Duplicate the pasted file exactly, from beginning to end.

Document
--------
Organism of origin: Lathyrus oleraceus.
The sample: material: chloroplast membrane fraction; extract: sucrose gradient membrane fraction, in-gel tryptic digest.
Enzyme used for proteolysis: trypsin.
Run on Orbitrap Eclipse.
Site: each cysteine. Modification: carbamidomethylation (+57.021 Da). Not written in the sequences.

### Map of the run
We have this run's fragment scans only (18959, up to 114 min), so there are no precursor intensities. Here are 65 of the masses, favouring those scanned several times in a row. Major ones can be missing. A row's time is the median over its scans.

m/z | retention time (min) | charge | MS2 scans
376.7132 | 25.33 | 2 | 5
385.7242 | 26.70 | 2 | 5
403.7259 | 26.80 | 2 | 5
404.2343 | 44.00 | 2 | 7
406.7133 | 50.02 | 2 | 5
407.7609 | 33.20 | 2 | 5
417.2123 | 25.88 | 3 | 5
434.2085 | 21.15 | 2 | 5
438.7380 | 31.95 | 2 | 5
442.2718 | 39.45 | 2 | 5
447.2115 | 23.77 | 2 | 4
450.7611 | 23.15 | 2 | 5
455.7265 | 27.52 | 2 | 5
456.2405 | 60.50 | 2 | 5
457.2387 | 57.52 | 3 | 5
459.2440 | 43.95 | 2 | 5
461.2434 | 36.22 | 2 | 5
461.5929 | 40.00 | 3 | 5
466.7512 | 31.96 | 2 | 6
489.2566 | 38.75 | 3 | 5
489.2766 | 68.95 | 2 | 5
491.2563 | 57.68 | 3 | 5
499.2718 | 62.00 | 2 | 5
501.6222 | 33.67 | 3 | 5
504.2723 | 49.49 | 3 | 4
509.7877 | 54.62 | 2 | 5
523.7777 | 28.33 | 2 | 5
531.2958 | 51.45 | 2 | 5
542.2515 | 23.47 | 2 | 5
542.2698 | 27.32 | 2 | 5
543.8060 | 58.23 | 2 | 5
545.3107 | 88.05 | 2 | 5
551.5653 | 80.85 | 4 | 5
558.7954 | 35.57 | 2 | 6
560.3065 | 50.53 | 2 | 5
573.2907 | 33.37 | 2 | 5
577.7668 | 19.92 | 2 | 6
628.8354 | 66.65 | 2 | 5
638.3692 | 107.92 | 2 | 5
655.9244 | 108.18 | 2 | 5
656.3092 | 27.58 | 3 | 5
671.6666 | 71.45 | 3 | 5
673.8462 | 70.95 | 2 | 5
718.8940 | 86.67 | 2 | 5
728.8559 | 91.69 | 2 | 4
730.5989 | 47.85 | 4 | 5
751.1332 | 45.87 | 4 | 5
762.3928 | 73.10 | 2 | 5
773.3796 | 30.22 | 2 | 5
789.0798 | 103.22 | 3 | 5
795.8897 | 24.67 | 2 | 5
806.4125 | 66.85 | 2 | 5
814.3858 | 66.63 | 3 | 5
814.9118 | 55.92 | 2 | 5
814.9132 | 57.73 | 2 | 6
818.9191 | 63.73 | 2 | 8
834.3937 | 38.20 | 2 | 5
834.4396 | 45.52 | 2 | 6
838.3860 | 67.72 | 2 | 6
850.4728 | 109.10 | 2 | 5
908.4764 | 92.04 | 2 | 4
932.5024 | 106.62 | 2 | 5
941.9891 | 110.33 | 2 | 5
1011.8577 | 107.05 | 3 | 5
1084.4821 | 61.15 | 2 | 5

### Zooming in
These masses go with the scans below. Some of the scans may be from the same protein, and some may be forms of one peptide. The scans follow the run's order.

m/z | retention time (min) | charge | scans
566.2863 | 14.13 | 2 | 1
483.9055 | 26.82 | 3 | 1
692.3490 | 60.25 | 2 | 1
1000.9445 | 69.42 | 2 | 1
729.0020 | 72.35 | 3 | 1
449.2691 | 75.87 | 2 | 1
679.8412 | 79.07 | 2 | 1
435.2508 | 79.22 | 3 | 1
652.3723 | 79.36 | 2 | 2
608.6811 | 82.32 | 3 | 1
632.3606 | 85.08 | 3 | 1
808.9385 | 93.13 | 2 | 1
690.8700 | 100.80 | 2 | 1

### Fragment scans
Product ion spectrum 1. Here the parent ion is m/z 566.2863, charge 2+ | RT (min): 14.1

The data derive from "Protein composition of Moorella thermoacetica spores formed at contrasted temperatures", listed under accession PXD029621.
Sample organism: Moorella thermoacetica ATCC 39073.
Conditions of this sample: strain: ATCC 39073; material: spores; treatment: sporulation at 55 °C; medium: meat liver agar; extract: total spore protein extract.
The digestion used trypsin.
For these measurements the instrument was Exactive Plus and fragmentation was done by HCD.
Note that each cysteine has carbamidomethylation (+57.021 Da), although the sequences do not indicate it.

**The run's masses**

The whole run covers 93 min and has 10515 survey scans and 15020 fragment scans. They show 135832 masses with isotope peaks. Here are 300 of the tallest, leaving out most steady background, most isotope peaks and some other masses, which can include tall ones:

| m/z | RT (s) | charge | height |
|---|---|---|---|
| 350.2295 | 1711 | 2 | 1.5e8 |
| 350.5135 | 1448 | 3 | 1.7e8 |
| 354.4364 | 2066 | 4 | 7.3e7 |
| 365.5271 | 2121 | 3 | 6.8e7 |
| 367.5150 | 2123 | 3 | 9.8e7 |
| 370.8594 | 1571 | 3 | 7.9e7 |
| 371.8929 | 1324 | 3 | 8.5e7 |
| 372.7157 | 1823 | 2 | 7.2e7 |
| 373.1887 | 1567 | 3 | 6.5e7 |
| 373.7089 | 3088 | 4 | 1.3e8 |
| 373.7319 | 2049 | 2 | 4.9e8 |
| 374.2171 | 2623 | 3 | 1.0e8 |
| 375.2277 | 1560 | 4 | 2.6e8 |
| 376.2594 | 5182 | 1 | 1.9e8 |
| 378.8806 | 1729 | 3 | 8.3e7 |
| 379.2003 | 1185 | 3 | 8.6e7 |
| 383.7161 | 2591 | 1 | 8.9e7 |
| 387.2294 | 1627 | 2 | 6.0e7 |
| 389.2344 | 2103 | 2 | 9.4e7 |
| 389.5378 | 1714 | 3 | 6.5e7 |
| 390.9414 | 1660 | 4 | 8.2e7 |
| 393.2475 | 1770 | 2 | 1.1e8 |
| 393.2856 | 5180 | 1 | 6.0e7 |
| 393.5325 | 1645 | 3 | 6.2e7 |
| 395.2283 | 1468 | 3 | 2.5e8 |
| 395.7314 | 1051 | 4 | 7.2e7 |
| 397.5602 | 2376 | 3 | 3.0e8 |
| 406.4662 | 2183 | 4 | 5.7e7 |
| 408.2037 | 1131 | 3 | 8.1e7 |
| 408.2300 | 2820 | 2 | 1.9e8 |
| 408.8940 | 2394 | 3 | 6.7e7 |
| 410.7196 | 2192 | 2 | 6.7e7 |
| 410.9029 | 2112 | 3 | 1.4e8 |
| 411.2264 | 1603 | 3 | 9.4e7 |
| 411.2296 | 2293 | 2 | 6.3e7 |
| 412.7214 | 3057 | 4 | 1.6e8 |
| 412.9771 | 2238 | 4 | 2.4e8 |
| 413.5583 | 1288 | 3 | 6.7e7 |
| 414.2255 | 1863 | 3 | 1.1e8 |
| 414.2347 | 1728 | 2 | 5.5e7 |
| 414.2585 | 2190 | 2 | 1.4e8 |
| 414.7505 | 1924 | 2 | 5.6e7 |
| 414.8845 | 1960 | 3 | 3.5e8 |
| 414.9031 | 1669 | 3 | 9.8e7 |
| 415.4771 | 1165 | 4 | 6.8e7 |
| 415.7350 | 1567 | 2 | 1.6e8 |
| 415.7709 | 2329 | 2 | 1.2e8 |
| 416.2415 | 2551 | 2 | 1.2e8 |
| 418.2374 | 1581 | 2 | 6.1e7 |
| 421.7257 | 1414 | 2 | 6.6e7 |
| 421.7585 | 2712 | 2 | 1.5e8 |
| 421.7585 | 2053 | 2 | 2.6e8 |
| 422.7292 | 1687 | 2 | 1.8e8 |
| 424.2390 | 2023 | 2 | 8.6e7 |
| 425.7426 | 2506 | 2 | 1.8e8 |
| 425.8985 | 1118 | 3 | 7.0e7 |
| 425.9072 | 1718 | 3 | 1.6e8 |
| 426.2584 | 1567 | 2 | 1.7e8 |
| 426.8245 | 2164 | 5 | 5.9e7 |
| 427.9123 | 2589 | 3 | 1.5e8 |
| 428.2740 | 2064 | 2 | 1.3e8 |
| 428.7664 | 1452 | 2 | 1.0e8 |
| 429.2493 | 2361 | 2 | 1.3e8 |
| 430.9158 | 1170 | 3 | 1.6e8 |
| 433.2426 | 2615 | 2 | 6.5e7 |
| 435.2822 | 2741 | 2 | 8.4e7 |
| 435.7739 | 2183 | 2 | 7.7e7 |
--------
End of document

Organism of origin: Lathyrus oleraceus.
The sample: material: chloroplast membrane fraction; extract: sucrose gradient membrane fraction, in-gel tryptic digest.
Enzyme used for proteolysis: trypsin.
Run on Orbitrap Eclipse.
Site: each cysteine. Modification: carbamidomethylation (+57.021 Da). Not written in the sequences.

### Map of the run
We have this run's fragment scans only (18959, up to 114 min), so there are no precursor intensities. Here are 65 of the masses, favouring those scanned several times in a row. Major ones can be missing. A row's time is the median over its scans.

m/z | retention time (min) | charge | MS2 scans
376.7132 | 25.33 | 2 | 5
385.7242 | 26.70 | 2 | 5
403.7259 | 26.80 | 2 | 5
404.2343 | 44.00 | 2 | 7
406.7133 | 50.02 | 2 | 5
407.7609 | 33.20 | 2 | 5
417.2123 | 25.88 | 3 | 5
434.2085 | 21.15 | 2 | 5
438.7380 | 31.95 | 2 | 5
442.2718 | 39.45 | 2 | 5
447.2115 | 23.77 | 2 | 4
450.7611 | 23.15 | 2 | 5
455.7265 | 27.52 | 2 | 5
456.2405 | 60.50 | 2 | 5
457.2387 | 57.52 | 3 | 5
459.2440 | 43.95 | 2 | 5
461.2434 | 36.22 | 2 | 5
461.5929 | 40.00 | 3 | 5
466.7512 | 31.96 | 2 | 6
489.2566 | 38.75 | 3 | 5
489.2766 | 68.95 | 2 | 5
491.2563 | 57.68 | 3 | 5
499.2718 | 62.00 | 2 | 5
501.6222 | 33.67 | 3 | 5
504.2723 | 49.49 | 3 | 4
509.7877 | 54.62 | 2 | 5
523.7777 | 28.33 | 2 | 5
531.2958 | 51.45 | 2 | 5
542.2515 | 23.47 | 2 | 5
542.2698 | 27.32 | 2 | 5
543.8060 | 58.23 | 2 | 5
545.3107 | 88.05 | 2 | 5
551.5653 | 80.85 | 4 | 5
558.7954 | 35.57 | 2 | 6
560.3065 | 50.53 | 2 | 5
573.2907 | 33.37 | 2 | 5
577.7668 | 19.92 | 2 | 6
628.8354 | 66.65 | 2 | 5
638.3692 | 107.92 | 2 | 5
655.9244 | 108.18 | 2 | 5
656.3092 | 27.58 | 3 | 5
671.6666 | 71.45 | 3 | 5
673.8462 | 70.95 | 2 | 5
718.8940 | 86.67 | 2 | 5
728.8559 | 91.69 | 2 | 4
730.5989 | 47.85 | 4 | 5
751.1332 | 45.87 | 4 | 5
762.3928 | 73.10 | 2 | 5
773.3796 | 30.22 | 2 | 5
789.0798 | 103.22 | 3 | 5
795.8897 | 24.67 | 2 | 5
806.4125 | 66.85 | 2 | 5
814.3858 | 66.63 | 3 | 5
814.9118 | 55.92 | 2 | 5
814.9132 | 57.73 | 2 | 6
818.9191 | 63.73 | 2 | 8
834.3937 | 38.20 | 2 | 5
834.4396 | 45.52 | 2 | 6
838.3860 | 67.72 | 2 | 6
850.4728 | 109.10 | 2 | 5
908.4764 | 92.04 | 2 | 4
932.5024 | 106.62 | 2 | 5
941.9891 | 110.33 | 2 | 5
1011.8577 | 107.05 | 3 | 5
1084.4821 | 61.15 | 2 | 5

### Zooming in
These masses go with the scans below. Some of the scans may be from the same protein, and some may be forms of one peptide. The scans follow the run's order.

m/z | retention time (min) | charge | scans
566.2863 | 14.13 | 2 | 1
483.9055 | 26.82 | 3 | 1
692.3490 | 60.25 | 2 | 1
1000.9445 | 69.42 | 2 | 1
729.0020 | 72.35 | 3 | 1
449.2691 | 75.87 | 2 | 1
679.8412 | 79.07 | 2 | 1
435.2508 | 79.22 | 3 | 1
652.3723 | 79.36 | 2 | 2
608.6811 | 82.32 | 3 | 1
632.3606 | 85.08 | 3 | 1
808.9385 | 93.13 | 2 | 1
690.8700 | 100.80 | 2 | 1

### Fragment scans
Product ion spectrum 1. Here the parent ion is m/z 566.2863, charge 2+ | RT (min): 14.1

The data derive from "Protein composition of Moorella thermoacetica spores formed at contrasted temperatures", listed under accession PXD029621.
Sample organism: Moorella thermoacetica ATCC 39073.
Conditions of this sample: strain: ATCC 39073; material: spores; treatment: sporulation at 55 °C; medium: meat liver agar; extract: total spore protein extract.
The digestion used trypsin.
For these measurements the instrument was Exactive Plus and fragmentation was done by HCD.
Note that each cysteine has carbamidomethylation (+57.021 Da), although the sequences do not indicate it.

**The run's masses**

The whole run covers 93 min and has 10515 survey scans and 15020 fragment scans. They show 135832 masses with isotope peaks. Here are 300 of the tallest, leaving out most steady background, most isotope peaks and some other masses, which can include tall ones:

| m/z | RT (s) | charge | height |
|---|---|---|---|
| 350.2295 | 1711 | 2 | 1.5e8 |
| 350.5135 | 1448 | 3 | 1.7e8 |
| 354.4364 | 2066 | 4 | 7.3e7 |
| 365.5271 | 2121 | 3 | 6.8e7 |
| 367.5150 | 2123 | 3 | 9.8e7 |
| 370.8594 | 1571 | 3 | 7.9e7 |
| 371.8929 | 1324 | 3 | 8.5e7 |
| 372.7157 | 1823 | 2 | 7.2e7 |
| 373.1887 | 1567 | 3 | 6.5e7 |
| 373.7089 | 3088 | 4 | 1.3e8 |
| 373.7319 | 2049 | 2 | 4.9e8 |
| 374.2171 | 2623 | 3 | 1.0e8 |
| 375.2277 | 1560 | 4 | 2.6e8 |
| 376.2594 | 5182 | 1 | 1.9e8 |
| 378.8806 | 1729 | 3 | 8.3e7 |
| 379.2003 | 1185 | 3 | 8.6e7 |
| 383.7161 | 2591 | 1 | 8.9e7 |
| 387.2294 | 1627 | 2 | 6.0e7 |
| 389.2344 | 2103 | 2 | 9.4e7 |
| 389.5378 | 1714 | 3 | 6.5e7 |
| 390.9414 | 1660 | 4 | 8.2e7 |
| 393.2475 | 1770 | 2 | 1.1e8 |
| 393.2856 | 5180 | 1 | 6.0e7 |
| 393.5325 | 1645 | 3 | 6.2e7 |
| 395.2283 | 1468 | 3 | 2.5e8 |
| 395.7314 | 1051 | 4 | 7.2e7 |
| 397.5602 | 2376 | 3 | 3.0e8 |
| 406.4662 | 2183 | 4 | 5.7e7 |
| 408.2037 | 1131 | 3 | 8.1e7 |
| 408.2300 | 2820 | 2 | 1.9e8 |
| 408.8940 | 2394 | 3 | 6.7e7 |
| 410.7196 | 2192 | 2 | 6.7e7 |
| 410.9029 | 2112 | 3 | 1.4e8 |
| 411.2264 | 1603 | 3 | 9.4e7 |
| 411.2296 | 2293 | 2 | 6.3e7 |
| 412.7214 | 3057 | 4 | 1.6e8 |
| 412.9771 | 2238 | 4 | 2.4e8 |
| 413.5583 | 1288 | 3 | 6.7e7 |
| 414.2255 | 1863 | 3 | 1.1e8 |
| 414.2347 | 1728 | 2 | 5.5e7 |
| 414.2585 | 2190 | 2 | 1.4e8 |
| 414.7505 | 1924 | 2 | 5.6e7 |
| 414.8845 | 1960 | 3 | 3.5e8 |
| 414.9031 | 1669 | 3 | 9.8e7 |
| 415.4771 | 1165 | 4 | 6.8e7 |
| 415.7350 | 1567 | 2 | 1.6e8 |
| 415.7709 | 2329 | 2 | 1.2e8 |
| 416.2415 | 2551 | 2 | 1.2e8 |
| 418.2374 | 1581 | 2 | 6.1e7 |
| 421.7257 | 1414 | 2 | 6.6e7 |
| 421.7585 | 2712 | 2 | 1.5e8 |
| 421.7585 | 2053 | 2 | 2.6e8 |
| 422.7292 | 1687 | 2 | 1.8e8 |
| 424.2390 | 2023 | 2 | 8.6e7 |
| 425.7426 | 2506 | 2 | 1.8e8 |
| 425.8985 | 1118 | 3 | 7.0e7 |
| 425.9072 | 1718 | 3 | 1.6e8 |
| 426.2584 | 1567 | 2 | 1.7e8 |
| 426.8245 | 2164 | 5 | 5.9e7 |
| 427.9123 | 2589 | 3 | 1.5e8 |
| 428.2740 | 2064 | 2 | 1.3e8 |
| 428.7664 | 1452 | 2 | 1.0e8 |
| 429.2493 | 2361 | 2 | 1.3e8 |
| 430.9158 | 1170 | 3 | 1.6e8 |
| 433.2426 | 2615 | 2 | 6.5e7 |
| 435.2822 | 2741 | 2 | 8.4e7 |
| 435.7739 | 2183 | 2 | 7.7e7 |